Christmas is arguably the most widely celebrated holiday in the world only surpassed by New Year’s Day. As its name implies, for Christians it commemorates the birth of Jesus Christ over 2,000 years ago, an event which ushered in hope, joy, love and peace. These principles have been embraced in celebration of the holiday both by Christians and non-Christians alike. Similarly Christmas represents a time for gift-giving, spending time with family, friends and loved ones, and for relaxation and reflection. Overall the holiday and its season leading through New Year’s Day have come to signify a period of cheer and good will towards all.
As mentioned in my earlier blog, the Christmas footprint on our collective calendar continues to expand as early as October, often eclipsing Thanksgiving, driven almost entirely by the commercial side of Christmas, as annual profit windfall for retailers. Experts estimate Americans will spend $465 billion on holiday purchases this year, an average of $786 per shopper. While gift-giving is intrinsically tied to the core story of Christmas itself, and its larger cultural traditions, it should never be the main focus of the holiday. Often the greatest gifts one can receive such as love, cherished moments and memories, family reconciliation don’t come packaged in a box.
The increased focused on commercialism have led to debates in the public square between some within Christianity and others outside decrying the commercializing of the nature of the holiday. This debate led one recent column, much of what I enjoyed, calling for a separate Christian Christmas holiday called “Jesus Day.” While I share Ms. Sullivan’s notion of the importance of a holiday that retains its original intent and meaning, I also appreciate the value of a holiday that is celebrated, legally in countries, the world over, even if not completely for religious reasons. Christians will always celebrate Christmas regardless of the date. Christmas hasn’t always been observed on December 25th, nor is it universally today. Drawing such a distinction on the calendar would further marginalize people from the core principles of the holiday as opposed to inviting them to understand and embrace those ideals.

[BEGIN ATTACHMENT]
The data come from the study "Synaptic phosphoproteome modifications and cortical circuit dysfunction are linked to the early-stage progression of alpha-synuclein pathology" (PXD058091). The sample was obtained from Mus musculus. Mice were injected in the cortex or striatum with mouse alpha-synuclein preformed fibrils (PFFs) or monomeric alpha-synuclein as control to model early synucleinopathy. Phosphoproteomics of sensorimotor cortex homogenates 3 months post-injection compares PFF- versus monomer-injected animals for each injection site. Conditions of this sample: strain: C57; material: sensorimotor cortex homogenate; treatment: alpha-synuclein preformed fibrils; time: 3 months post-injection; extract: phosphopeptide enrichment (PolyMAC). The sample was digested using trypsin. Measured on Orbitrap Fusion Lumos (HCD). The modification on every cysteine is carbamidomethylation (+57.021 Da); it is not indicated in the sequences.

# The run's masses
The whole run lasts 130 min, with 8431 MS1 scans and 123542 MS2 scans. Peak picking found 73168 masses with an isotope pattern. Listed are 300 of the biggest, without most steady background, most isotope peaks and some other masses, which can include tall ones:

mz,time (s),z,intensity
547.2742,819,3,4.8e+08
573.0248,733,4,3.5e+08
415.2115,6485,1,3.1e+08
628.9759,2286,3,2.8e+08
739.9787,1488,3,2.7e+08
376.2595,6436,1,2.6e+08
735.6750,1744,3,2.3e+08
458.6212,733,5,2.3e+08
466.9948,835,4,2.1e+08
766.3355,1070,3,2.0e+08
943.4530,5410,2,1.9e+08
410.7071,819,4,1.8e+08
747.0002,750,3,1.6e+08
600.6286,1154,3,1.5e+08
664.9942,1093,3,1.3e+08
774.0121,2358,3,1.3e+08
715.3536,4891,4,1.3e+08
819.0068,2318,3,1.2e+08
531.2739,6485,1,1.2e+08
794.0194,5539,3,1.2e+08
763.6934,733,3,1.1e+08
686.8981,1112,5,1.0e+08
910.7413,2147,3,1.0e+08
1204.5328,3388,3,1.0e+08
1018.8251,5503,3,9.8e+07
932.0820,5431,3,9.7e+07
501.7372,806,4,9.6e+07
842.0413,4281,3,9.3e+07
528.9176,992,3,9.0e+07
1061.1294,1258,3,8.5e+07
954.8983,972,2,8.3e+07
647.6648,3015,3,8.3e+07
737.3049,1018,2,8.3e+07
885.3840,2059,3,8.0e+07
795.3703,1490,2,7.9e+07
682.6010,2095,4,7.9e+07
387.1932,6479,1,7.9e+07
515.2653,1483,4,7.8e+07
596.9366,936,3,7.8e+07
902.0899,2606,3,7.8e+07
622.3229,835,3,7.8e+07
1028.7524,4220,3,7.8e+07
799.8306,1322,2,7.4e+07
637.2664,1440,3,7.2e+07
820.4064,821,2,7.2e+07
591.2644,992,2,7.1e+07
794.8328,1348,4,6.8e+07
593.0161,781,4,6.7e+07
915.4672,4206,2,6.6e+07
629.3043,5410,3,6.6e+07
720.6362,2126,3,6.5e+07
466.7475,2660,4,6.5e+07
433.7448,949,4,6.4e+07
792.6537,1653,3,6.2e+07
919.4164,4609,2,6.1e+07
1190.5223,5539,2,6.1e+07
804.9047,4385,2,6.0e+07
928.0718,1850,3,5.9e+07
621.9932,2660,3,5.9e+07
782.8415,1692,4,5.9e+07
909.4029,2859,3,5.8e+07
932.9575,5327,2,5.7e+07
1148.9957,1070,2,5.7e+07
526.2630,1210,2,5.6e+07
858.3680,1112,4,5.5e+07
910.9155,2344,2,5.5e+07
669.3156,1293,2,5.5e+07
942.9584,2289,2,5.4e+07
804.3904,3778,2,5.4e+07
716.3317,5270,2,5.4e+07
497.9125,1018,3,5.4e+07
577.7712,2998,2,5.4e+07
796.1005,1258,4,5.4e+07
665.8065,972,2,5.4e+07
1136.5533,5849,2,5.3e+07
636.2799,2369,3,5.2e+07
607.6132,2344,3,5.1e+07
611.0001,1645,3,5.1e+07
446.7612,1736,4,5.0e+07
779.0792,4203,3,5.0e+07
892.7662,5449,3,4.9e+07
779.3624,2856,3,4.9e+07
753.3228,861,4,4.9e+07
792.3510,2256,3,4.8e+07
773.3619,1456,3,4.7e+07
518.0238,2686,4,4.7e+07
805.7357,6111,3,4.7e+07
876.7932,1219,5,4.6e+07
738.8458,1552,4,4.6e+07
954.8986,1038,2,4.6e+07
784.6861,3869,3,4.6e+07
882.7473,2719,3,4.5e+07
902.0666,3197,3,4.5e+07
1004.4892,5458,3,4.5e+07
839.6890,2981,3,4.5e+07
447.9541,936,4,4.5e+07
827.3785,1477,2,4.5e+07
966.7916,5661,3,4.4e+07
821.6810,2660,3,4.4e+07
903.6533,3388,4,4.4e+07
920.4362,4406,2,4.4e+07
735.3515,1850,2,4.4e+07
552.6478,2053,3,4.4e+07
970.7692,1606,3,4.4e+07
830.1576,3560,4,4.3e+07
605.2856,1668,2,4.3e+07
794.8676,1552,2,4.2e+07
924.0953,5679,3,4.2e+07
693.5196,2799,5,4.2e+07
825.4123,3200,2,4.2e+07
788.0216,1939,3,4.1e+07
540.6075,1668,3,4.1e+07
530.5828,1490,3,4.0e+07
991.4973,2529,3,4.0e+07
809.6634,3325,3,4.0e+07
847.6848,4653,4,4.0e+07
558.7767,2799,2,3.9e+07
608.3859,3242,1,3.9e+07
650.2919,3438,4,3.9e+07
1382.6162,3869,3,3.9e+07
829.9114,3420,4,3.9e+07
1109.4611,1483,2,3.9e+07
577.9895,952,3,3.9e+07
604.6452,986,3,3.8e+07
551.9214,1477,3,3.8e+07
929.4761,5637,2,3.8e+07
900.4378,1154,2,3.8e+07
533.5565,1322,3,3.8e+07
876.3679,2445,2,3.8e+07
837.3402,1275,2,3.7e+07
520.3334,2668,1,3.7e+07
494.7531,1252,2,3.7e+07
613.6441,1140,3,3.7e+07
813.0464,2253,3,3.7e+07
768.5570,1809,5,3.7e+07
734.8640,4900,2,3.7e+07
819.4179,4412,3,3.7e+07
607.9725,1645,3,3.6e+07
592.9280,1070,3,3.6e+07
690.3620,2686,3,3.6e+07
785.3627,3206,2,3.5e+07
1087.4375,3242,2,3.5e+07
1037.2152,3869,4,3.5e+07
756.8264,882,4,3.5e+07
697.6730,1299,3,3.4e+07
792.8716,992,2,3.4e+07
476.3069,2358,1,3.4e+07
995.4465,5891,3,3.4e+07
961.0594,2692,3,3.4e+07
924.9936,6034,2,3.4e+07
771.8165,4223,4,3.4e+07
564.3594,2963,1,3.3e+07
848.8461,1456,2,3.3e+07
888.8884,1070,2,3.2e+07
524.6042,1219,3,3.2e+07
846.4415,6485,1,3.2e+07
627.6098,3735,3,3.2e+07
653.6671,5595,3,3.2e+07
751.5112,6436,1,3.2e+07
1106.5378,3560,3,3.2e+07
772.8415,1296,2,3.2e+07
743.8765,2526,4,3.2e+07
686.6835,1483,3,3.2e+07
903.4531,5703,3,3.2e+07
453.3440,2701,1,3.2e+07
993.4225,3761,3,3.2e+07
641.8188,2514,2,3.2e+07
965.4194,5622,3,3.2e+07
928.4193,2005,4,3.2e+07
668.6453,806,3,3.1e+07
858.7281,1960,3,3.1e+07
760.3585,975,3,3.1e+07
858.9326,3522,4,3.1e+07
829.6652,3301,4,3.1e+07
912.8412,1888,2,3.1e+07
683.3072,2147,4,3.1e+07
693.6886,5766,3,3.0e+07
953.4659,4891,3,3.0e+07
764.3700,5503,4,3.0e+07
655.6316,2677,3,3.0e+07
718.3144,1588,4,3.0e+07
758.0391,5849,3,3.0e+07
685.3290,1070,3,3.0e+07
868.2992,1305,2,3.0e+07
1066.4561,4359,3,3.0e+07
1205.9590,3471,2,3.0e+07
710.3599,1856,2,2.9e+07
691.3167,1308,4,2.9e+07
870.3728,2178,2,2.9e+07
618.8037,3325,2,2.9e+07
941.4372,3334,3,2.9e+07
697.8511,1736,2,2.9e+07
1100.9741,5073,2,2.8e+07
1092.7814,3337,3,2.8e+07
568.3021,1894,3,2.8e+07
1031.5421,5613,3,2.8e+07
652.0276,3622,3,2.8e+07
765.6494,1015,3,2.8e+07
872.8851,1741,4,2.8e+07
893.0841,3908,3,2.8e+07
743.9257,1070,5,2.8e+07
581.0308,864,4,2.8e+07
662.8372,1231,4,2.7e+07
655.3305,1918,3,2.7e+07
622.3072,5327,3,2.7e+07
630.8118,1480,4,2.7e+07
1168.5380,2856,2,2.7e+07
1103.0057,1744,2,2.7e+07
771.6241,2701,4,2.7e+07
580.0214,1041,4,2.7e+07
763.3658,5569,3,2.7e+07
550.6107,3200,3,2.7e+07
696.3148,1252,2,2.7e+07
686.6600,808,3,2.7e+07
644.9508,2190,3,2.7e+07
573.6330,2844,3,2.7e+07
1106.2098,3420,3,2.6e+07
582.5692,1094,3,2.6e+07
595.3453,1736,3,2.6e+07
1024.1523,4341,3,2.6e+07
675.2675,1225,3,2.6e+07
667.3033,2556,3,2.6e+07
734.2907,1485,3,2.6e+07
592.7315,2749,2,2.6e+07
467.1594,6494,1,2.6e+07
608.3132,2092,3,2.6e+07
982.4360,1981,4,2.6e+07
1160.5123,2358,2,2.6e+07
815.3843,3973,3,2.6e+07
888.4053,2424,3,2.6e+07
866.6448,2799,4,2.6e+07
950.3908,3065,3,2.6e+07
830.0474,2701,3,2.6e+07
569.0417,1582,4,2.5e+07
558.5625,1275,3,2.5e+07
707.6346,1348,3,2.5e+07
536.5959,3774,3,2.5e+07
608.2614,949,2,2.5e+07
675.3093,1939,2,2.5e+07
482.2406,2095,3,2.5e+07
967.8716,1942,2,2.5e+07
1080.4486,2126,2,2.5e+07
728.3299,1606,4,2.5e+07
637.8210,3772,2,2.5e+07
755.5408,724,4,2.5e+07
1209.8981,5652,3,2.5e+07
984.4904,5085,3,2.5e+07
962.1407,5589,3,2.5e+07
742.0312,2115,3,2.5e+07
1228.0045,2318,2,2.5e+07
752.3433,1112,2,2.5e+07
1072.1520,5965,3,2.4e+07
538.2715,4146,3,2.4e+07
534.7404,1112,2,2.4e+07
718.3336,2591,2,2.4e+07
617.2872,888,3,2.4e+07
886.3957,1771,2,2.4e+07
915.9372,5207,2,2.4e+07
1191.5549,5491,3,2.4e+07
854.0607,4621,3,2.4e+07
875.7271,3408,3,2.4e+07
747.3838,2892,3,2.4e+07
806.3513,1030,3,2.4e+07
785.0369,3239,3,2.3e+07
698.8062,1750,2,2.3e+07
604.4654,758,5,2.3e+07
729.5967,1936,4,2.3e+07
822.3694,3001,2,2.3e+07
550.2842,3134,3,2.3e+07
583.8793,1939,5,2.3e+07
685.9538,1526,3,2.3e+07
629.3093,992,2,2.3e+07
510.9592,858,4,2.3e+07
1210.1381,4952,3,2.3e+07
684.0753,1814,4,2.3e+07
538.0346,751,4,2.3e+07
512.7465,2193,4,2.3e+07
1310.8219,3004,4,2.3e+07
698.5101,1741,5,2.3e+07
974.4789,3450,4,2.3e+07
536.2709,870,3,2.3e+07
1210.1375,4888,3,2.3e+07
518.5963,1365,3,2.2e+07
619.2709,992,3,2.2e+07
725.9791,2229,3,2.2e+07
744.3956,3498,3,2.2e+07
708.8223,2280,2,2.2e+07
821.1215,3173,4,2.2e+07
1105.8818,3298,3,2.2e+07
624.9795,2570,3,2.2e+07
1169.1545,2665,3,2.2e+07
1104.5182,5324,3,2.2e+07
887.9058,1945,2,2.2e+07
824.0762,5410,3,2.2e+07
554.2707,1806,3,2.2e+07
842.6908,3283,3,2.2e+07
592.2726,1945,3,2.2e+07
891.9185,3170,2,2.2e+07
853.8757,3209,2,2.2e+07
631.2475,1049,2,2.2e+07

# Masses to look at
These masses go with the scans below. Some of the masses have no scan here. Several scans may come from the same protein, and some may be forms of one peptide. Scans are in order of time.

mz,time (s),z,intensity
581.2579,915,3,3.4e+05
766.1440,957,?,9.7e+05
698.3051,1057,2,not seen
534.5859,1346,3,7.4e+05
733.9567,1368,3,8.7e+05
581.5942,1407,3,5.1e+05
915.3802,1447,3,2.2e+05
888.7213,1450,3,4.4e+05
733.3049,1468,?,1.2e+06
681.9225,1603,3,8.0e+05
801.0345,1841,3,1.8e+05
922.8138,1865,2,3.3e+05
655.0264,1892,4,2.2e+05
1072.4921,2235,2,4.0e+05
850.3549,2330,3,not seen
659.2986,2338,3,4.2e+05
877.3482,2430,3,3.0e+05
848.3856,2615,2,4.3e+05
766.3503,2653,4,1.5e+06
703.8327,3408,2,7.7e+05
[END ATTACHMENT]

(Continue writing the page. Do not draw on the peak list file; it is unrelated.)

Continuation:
One of my favorite things about this season is that even while many celebrate Ramadan and Chanukah rather than Christmas, the season still is recognized as a time of hope, joy, love and peace and good cheer. While you might not experience that good cheer on Black Friday, you are likely to experience it in everything from a carol, to a concert, to canned food drive or around a cup of warm hot chocolate after enjoying holiday ice skating. Regardless of our perspectives let’s embrace the common desire of the season to give and receive love and concern for each other. There is room at the Christmas dinner table, tree, mall (maybe not parking lot) and the manger, for all.